The Protein Journal

, Volume 28, Issue 6, pp 300–304 | Cite as

Fast and Slow Tracks in Lysozyme Folding Elucidated by the Technique of Disulfide Scrambling



GdmCl (6 M) unfolded lysozyme was previously shown to refold via kinetically partitioned pathways (Kiefhaber in Proc Natl Acad Sci 92:9029–9033, 1995). About 80% of the unfolded lysozyme molecules refold on a slow pathway with well-populated intermediates. The remaining 20% of denatured lysozyme refold on a fast track without detectable intermediate. This kinetic heterogeneity has been proposed to originate from the collapsed state of lysozyme folding. Using the method of disulfide scrambling, we demonstrate in this report that these two populations of unfolded lysozyme can be isolated and analyzed separately. GdmCl (6 M) denatured lysozyme actually comprises two major populations of unfolded isomers, namely X-LYZ-a and X-LYZ-b with molar ratio of about 80:20. X-LYZ-a and X-LYZ-b exist in equilibrium in the unfolded state. Their disulfide structures and CD properties indicate that X-LYZ-a is more extensively unfolded than X-LYZ-b. Refolding experiments using the method of disulfide scrambling also show that folding kinetics of X-LYZ-a is about 8–10 times slower than that of X-LYZ-b and folding intermediates of X-LYZ-a is far more heterogeneous than that of X-LYZ-b. The results highlight the implication of the conformational heterogeneity of 6 M GdmCl denatured proteins for the interpretation of the initial stage of protein folding mechanism.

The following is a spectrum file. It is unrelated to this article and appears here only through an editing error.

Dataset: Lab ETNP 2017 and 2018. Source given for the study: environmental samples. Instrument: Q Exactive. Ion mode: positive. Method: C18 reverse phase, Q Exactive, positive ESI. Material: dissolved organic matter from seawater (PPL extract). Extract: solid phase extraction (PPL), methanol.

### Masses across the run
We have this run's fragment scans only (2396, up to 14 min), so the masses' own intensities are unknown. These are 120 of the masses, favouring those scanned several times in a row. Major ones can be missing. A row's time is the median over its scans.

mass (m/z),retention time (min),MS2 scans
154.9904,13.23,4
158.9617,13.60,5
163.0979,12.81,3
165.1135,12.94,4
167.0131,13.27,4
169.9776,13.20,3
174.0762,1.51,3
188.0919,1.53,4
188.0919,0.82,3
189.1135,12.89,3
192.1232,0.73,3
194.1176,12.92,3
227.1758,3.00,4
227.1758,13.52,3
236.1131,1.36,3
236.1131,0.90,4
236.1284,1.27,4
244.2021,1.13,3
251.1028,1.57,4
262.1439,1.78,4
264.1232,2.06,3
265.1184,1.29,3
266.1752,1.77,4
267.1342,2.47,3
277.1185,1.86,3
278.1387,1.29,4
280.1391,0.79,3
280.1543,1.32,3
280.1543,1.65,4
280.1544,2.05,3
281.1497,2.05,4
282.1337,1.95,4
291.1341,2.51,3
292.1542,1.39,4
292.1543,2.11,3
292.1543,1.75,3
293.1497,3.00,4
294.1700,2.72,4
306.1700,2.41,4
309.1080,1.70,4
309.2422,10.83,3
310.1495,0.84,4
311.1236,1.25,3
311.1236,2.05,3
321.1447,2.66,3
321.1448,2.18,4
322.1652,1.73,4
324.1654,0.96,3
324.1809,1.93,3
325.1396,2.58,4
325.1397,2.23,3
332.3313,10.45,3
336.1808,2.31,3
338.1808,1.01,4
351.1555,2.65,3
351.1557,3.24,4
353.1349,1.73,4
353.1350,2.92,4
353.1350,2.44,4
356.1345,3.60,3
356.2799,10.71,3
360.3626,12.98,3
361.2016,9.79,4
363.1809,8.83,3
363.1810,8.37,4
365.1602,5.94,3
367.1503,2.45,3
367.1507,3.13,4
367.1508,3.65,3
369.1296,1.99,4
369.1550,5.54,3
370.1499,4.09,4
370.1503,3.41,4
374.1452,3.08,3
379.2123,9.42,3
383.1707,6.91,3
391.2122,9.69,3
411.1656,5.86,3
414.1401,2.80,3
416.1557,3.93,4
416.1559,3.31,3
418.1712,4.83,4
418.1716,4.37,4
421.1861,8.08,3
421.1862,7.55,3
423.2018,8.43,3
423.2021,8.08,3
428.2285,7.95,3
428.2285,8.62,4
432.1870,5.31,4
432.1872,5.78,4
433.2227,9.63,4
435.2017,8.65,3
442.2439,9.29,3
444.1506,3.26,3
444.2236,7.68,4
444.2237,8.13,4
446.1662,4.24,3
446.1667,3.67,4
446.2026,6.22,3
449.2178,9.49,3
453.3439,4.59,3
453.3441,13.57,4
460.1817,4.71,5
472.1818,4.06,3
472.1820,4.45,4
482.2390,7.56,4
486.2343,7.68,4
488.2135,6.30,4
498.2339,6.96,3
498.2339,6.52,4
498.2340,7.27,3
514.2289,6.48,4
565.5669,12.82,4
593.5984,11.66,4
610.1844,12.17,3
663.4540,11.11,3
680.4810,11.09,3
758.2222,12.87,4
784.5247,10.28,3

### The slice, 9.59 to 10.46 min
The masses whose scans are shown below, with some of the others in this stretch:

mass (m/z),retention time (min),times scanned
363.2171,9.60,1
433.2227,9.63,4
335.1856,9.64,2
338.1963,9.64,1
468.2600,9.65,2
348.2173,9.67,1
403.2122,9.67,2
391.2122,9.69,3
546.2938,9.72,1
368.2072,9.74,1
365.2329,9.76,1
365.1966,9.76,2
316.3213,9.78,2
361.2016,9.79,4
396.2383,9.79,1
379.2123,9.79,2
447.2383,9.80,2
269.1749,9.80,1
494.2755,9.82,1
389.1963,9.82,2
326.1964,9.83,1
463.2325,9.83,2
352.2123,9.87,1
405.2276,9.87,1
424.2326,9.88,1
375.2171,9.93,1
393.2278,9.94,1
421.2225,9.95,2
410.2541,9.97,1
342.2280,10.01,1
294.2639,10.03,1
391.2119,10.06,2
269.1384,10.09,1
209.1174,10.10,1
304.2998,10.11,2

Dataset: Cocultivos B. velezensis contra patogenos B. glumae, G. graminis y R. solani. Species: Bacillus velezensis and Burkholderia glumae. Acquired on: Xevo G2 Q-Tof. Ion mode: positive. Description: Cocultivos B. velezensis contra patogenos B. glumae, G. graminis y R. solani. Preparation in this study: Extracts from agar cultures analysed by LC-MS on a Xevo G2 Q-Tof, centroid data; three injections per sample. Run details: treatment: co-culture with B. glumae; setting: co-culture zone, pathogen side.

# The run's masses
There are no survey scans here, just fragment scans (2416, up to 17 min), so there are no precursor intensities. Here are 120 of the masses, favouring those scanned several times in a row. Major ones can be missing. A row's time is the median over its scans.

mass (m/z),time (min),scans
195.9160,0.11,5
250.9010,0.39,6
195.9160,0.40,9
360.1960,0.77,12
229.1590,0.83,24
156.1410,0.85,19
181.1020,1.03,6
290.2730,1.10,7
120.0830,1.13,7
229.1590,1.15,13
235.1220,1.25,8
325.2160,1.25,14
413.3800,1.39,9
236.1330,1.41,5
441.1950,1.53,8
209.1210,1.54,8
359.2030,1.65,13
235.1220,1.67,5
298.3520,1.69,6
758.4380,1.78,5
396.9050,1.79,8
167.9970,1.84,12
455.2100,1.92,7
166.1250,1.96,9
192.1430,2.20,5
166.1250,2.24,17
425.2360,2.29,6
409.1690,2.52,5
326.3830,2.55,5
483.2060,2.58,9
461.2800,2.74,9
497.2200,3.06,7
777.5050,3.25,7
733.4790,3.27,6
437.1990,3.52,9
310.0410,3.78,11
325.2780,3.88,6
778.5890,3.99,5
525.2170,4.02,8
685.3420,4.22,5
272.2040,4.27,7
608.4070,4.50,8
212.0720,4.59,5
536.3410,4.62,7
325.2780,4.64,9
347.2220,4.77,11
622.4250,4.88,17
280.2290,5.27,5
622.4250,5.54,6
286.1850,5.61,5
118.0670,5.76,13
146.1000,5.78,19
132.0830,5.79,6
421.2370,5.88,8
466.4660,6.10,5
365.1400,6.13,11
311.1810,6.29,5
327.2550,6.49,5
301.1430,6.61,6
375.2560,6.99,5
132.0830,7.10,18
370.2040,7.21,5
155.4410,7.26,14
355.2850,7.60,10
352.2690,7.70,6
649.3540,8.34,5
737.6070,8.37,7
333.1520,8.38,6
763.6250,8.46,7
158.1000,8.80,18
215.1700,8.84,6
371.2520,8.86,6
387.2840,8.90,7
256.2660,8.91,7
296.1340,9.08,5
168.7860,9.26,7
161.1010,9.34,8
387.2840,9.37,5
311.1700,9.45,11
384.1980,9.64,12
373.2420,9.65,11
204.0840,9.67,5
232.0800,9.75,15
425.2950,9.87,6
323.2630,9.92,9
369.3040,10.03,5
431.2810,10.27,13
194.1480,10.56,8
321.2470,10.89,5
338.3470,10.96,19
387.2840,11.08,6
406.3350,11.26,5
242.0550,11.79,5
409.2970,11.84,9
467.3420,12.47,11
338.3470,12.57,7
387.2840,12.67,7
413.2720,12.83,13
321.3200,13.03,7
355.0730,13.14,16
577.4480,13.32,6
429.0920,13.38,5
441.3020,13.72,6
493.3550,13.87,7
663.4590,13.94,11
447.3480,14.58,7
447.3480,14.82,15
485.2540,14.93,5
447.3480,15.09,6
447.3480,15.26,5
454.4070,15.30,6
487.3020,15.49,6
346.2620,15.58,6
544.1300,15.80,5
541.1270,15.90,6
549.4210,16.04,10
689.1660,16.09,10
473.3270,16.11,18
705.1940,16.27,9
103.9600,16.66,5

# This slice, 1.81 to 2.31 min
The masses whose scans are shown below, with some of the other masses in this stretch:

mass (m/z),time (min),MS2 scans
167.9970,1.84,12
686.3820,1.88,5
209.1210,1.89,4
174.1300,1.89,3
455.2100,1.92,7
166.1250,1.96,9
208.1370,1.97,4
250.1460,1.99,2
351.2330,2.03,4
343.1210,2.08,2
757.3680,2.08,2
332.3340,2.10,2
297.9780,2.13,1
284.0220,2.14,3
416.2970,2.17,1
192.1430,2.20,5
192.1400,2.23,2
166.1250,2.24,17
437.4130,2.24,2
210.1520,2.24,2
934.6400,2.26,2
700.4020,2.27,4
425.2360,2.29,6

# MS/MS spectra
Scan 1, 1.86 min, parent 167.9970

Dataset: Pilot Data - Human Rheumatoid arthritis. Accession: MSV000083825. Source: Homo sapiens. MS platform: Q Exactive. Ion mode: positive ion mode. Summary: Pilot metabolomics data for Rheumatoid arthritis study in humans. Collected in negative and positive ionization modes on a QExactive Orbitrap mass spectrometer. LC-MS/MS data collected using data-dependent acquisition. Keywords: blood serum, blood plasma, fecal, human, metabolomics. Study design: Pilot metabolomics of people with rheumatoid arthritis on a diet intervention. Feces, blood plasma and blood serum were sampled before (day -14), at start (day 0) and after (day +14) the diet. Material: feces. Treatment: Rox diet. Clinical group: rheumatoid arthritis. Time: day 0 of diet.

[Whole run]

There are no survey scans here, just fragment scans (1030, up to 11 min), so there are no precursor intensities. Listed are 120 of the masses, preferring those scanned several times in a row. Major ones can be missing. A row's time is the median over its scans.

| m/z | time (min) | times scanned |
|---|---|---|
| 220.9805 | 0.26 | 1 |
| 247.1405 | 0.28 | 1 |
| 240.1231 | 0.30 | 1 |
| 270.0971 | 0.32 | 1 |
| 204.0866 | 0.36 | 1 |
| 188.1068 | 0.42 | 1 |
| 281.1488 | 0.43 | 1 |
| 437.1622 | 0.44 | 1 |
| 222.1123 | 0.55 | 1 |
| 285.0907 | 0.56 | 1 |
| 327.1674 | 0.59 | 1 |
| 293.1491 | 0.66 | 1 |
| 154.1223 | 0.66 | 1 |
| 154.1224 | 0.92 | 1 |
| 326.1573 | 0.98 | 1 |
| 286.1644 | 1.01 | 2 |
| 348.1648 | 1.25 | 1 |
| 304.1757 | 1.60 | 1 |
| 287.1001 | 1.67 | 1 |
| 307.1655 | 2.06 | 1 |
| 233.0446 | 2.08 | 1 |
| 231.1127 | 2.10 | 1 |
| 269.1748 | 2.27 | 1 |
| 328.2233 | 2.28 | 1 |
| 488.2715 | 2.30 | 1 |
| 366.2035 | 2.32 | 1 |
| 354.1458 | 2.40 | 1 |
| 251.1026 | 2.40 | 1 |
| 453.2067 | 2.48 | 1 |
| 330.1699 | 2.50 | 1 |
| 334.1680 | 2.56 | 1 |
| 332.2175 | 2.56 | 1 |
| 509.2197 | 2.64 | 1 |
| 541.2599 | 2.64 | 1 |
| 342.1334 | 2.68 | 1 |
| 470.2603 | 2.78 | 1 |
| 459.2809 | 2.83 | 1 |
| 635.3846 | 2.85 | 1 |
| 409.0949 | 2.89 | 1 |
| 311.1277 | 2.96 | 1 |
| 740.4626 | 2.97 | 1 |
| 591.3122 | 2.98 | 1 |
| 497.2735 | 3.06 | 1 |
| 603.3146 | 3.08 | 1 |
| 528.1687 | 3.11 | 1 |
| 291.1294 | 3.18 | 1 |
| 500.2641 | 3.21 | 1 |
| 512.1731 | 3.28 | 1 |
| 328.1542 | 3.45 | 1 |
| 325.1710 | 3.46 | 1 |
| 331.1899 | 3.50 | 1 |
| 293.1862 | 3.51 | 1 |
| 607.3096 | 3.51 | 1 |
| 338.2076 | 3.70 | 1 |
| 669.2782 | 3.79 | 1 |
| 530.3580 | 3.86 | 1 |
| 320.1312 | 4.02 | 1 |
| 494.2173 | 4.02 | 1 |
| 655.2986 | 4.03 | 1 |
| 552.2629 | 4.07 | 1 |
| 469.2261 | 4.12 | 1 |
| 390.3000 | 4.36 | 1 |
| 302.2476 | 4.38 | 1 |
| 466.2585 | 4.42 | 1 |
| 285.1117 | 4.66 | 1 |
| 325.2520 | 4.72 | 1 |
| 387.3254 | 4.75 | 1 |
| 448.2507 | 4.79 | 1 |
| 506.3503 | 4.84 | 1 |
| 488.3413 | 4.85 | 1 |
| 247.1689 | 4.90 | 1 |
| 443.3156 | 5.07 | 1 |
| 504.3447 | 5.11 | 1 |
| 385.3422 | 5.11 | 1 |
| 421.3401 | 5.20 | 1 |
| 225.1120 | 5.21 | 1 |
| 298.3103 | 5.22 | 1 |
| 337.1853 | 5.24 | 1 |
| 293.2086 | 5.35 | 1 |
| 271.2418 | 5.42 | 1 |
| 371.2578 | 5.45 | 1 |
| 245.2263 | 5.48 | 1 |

Method of disulfide scrambling Isomers of unfolded protein Denaturation and unfolding Scrambled lysozyme Conformational isomers Lysozyme 





Scrambled lysozyme




High pressure liquid chromatography



The author acknowledges the support of IsoVax Therapeutic Inc. and the endowment from the Robert Welch foundation.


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Copyright information

© Springer Science+Business Media, LLC 2009

Authors and Affiliations

  1. 1.Research Center for Protein ChemistryBrown Foundation Institute of Molecular MedicineHoustonUSA
  2. 2.Department of Biochemistry and Molecular BiologyThe University of TexasHoustonUSA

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